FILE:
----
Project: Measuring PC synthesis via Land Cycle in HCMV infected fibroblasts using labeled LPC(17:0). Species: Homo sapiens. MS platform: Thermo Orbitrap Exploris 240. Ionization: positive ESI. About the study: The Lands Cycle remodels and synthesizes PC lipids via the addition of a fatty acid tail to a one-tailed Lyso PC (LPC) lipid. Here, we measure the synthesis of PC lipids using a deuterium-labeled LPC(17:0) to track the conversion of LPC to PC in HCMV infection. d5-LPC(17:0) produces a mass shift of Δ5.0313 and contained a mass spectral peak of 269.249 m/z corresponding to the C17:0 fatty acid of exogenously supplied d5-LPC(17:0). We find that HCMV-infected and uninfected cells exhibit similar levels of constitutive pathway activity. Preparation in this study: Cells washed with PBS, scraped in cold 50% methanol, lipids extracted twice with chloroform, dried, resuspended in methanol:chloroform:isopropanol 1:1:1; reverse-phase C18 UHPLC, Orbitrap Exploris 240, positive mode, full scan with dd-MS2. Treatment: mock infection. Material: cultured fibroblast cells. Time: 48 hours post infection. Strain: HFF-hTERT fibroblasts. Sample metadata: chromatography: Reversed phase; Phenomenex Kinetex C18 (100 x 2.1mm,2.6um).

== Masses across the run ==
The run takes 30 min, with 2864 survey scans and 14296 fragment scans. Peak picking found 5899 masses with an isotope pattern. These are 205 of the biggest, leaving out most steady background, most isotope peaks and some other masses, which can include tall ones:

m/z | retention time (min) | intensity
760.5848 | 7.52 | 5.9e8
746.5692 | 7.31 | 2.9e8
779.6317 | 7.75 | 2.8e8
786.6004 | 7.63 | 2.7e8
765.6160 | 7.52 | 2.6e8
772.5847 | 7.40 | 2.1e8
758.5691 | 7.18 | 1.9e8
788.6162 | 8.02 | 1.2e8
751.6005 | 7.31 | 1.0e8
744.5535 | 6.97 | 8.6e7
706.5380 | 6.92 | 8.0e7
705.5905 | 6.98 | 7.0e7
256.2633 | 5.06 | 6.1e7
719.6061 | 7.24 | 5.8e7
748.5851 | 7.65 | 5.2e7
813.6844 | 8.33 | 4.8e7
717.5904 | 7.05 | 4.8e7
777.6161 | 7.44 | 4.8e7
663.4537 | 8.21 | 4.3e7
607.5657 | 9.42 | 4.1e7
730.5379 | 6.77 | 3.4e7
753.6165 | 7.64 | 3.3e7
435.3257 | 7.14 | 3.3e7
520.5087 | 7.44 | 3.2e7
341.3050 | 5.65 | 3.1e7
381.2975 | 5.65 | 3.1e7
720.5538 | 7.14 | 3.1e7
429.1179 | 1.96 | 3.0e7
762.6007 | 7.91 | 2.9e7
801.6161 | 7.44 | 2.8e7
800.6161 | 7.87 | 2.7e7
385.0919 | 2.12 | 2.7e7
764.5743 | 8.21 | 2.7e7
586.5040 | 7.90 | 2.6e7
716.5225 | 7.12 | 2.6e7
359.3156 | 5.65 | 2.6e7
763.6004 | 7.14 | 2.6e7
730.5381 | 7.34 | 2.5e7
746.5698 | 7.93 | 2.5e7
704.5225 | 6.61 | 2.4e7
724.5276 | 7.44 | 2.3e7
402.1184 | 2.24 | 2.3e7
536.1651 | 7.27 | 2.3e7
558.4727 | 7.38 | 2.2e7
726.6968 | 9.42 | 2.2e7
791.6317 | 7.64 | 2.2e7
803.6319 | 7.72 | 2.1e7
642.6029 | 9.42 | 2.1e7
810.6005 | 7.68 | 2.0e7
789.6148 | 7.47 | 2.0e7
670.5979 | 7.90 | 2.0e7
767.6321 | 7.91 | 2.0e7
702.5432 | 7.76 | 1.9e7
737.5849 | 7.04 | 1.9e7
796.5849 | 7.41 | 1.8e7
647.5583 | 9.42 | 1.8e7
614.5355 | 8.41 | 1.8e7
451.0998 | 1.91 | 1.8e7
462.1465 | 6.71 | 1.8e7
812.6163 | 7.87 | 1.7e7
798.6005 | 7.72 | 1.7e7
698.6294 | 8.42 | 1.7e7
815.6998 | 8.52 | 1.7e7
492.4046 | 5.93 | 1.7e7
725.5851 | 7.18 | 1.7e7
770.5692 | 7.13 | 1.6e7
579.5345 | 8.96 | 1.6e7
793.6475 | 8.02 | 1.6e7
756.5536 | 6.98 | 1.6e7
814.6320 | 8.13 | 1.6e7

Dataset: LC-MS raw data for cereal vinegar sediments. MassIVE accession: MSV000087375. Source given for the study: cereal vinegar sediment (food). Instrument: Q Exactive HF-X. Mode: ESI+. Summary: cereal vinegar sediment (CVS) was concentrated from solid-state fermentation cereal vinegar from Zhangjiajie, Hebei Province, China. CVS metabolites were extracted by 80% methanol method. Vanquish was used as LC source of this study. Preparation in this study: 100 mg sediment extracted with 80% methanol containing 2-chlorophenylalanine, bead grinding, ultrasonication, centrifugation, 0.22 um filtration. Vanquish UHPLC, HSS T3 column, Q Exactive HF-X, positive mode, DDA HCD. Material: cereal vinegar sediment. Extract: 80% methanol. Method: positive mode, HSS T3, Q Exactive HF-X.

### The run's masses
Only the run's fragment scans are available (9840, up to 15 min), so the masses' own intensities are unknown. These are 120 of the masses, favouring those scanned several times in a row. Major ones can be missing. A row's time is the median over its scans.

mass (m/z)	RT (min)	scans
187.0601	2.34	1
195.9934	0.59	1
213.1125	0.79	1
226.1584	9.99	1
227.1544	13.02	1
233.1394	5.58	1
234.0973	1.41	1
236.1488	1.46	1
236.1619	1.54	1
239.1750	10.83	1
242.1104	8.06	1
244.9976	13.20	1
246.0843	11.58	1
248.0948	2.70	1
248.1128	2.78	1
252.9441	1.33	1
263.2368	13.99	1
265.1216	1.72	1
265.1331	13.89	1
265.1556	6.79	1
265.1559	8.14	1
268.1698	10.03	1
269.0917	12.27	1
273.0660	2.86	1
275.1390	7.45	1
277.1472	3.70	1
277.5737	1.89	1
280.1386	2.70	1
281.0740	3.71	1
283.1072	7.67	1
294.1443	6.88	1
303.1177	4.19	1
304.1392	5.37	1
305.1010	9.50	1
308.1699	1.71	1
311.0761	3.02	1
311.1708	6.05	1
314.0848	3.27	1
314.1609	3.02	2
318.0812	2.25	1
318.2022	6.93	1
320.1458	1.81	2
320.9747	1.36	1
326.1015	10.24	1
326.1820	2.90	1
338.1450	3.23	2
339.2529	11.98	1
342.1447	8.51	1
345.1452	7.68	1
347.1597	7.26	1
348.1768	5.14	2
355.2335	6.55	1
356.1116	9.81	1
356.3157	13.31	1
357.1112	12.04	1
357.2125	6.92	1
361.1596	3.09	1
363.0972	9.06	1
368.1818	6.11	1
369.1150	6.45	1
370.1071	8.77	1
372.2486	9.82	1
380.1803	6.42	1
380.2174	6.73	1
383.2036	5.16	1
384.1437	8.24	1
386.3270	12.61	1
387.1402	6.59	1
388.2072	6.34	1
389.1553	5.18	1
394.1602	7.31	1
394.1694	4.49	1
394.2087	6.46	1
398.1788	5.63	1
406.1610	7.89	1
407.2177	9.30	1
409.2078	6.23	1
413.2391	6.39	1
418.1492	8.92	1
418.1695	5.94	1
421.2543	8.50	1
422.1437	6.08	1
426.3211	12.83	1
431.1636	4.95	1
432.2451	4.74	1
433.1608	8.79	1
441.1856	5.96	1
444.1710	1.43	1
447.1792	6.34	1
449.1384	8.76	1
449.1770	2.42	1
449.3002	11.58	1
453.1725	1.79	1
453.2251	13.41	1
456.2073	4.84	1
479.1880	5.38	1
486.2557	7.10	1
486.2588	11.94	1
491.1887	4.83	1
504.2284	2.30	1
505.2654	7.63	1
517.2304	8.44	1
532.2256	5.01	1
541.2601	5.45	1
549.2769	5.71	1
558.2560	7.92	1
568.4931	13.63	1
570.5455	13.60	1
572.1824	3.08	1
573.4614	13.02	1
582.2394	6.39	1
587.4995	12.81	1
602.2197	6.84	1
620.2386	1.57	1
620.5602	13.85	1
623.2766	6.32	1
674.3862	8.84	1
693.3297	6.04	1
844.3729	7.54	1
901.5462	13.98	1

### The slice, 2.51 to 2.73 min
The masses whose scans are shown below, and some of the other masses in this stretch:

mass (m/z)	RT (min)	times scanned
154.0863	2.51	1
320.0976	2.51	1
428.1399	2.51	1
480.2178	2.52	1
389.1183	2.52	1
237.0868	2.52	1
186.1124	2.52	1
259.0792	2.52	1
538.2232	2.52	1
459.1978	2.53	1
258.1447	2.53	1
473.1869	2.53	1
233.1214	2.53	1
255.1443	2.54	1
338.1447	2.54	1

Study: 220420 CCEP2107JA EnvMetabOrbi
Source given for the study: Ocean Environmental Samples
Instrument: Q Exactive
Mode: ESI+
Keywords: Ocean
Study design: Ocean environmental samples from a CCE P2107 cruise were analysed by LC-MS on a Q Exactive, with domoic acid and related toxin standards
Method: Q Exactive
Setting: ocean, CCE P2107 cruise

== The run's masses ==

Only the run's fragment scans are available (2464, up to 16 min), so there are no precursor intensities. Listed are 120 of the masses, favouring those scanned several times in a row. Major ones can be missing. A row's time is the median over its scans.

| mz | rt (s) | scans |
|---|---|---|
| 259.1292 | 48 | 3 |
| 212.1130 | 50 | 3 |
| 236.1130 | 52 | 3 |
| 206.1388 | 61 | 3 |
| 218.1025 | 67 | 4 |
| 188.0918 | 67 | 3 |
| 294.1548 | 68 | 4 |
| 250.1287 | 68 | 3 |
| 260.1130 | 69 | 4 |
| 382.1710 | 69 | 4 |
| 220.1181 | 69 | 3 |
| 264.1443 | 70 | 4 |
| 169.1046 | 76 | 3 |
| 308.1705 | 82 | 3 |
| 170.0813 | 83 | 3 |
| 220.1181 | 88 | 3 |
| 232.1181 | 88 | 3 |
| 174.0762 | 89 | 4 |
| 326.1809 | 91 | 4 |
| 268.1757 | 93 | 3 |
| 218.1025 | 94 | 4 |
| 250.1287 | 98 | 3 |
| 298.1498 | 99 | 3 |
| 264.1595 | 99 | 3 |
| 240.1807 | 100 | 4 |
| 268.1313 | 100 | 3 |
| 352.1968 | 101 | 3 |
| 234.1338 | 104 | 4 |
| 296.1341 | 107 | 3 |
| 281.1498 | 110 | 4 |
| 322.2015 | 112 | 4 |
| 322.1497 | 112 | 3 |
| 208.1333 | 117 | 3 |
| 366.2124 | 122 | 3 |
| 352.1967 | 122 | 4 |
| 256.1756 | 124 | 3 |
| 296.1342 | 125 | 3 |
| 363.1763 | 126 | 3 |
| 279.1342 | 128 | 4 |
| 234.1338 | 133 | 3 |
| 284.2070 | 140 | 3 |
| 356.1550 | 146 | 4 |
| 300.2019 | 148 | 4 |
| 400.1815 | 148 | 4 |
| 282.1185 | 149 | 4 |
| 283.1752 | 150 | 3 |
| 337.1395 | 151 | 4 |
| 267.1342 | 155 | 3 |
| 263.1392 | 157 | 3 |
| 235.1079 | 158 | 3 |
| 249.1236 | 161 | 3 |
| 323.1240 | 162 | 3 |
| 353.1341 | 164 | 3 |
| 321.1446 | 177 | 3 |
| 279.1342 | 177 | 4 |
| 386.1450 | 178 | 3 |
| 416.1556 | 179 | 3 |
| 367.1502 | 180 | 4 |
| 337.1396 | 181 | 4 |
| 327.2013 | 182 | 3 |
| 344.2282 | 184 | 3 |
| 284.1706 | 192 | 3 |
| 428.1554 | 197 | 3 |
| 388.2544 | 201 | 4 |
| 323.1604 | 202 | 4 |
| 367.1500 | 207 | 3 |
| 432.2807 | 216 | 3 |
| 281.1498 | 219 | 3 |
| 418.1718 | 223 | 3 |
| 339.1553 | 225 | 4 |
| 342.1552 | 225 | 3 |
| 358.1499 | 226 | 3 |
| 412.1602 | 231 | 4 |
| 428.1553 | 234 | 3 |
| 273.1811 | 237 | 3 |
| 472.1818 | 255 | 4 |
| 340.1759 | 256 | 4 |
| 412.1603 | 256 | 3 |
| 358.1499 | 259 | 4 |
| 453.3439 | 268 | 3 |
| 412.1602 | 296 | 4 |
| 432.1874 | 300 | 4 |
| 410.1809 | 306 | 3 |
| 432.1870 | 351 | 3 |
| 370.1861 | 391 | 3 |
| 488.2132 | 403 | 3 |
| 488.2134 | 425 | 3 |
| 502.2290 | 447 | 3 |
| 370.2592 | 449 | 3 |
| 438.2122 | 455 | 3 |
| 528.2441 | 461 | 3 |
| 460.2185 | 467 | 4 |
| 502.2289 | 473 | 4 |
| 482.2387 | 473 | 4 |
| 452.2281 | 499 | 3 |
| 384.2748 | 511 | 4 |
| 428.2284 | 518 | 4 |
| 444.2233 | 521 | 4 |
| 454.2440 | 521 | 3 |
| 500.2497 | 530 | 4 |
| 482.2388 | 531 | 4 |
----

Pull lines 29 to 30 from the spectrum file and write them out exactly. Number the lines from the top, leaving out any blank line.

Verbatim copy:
341.3050 | 5.65 | 3.1e7
381.2975 | 5.65 | 3.1e7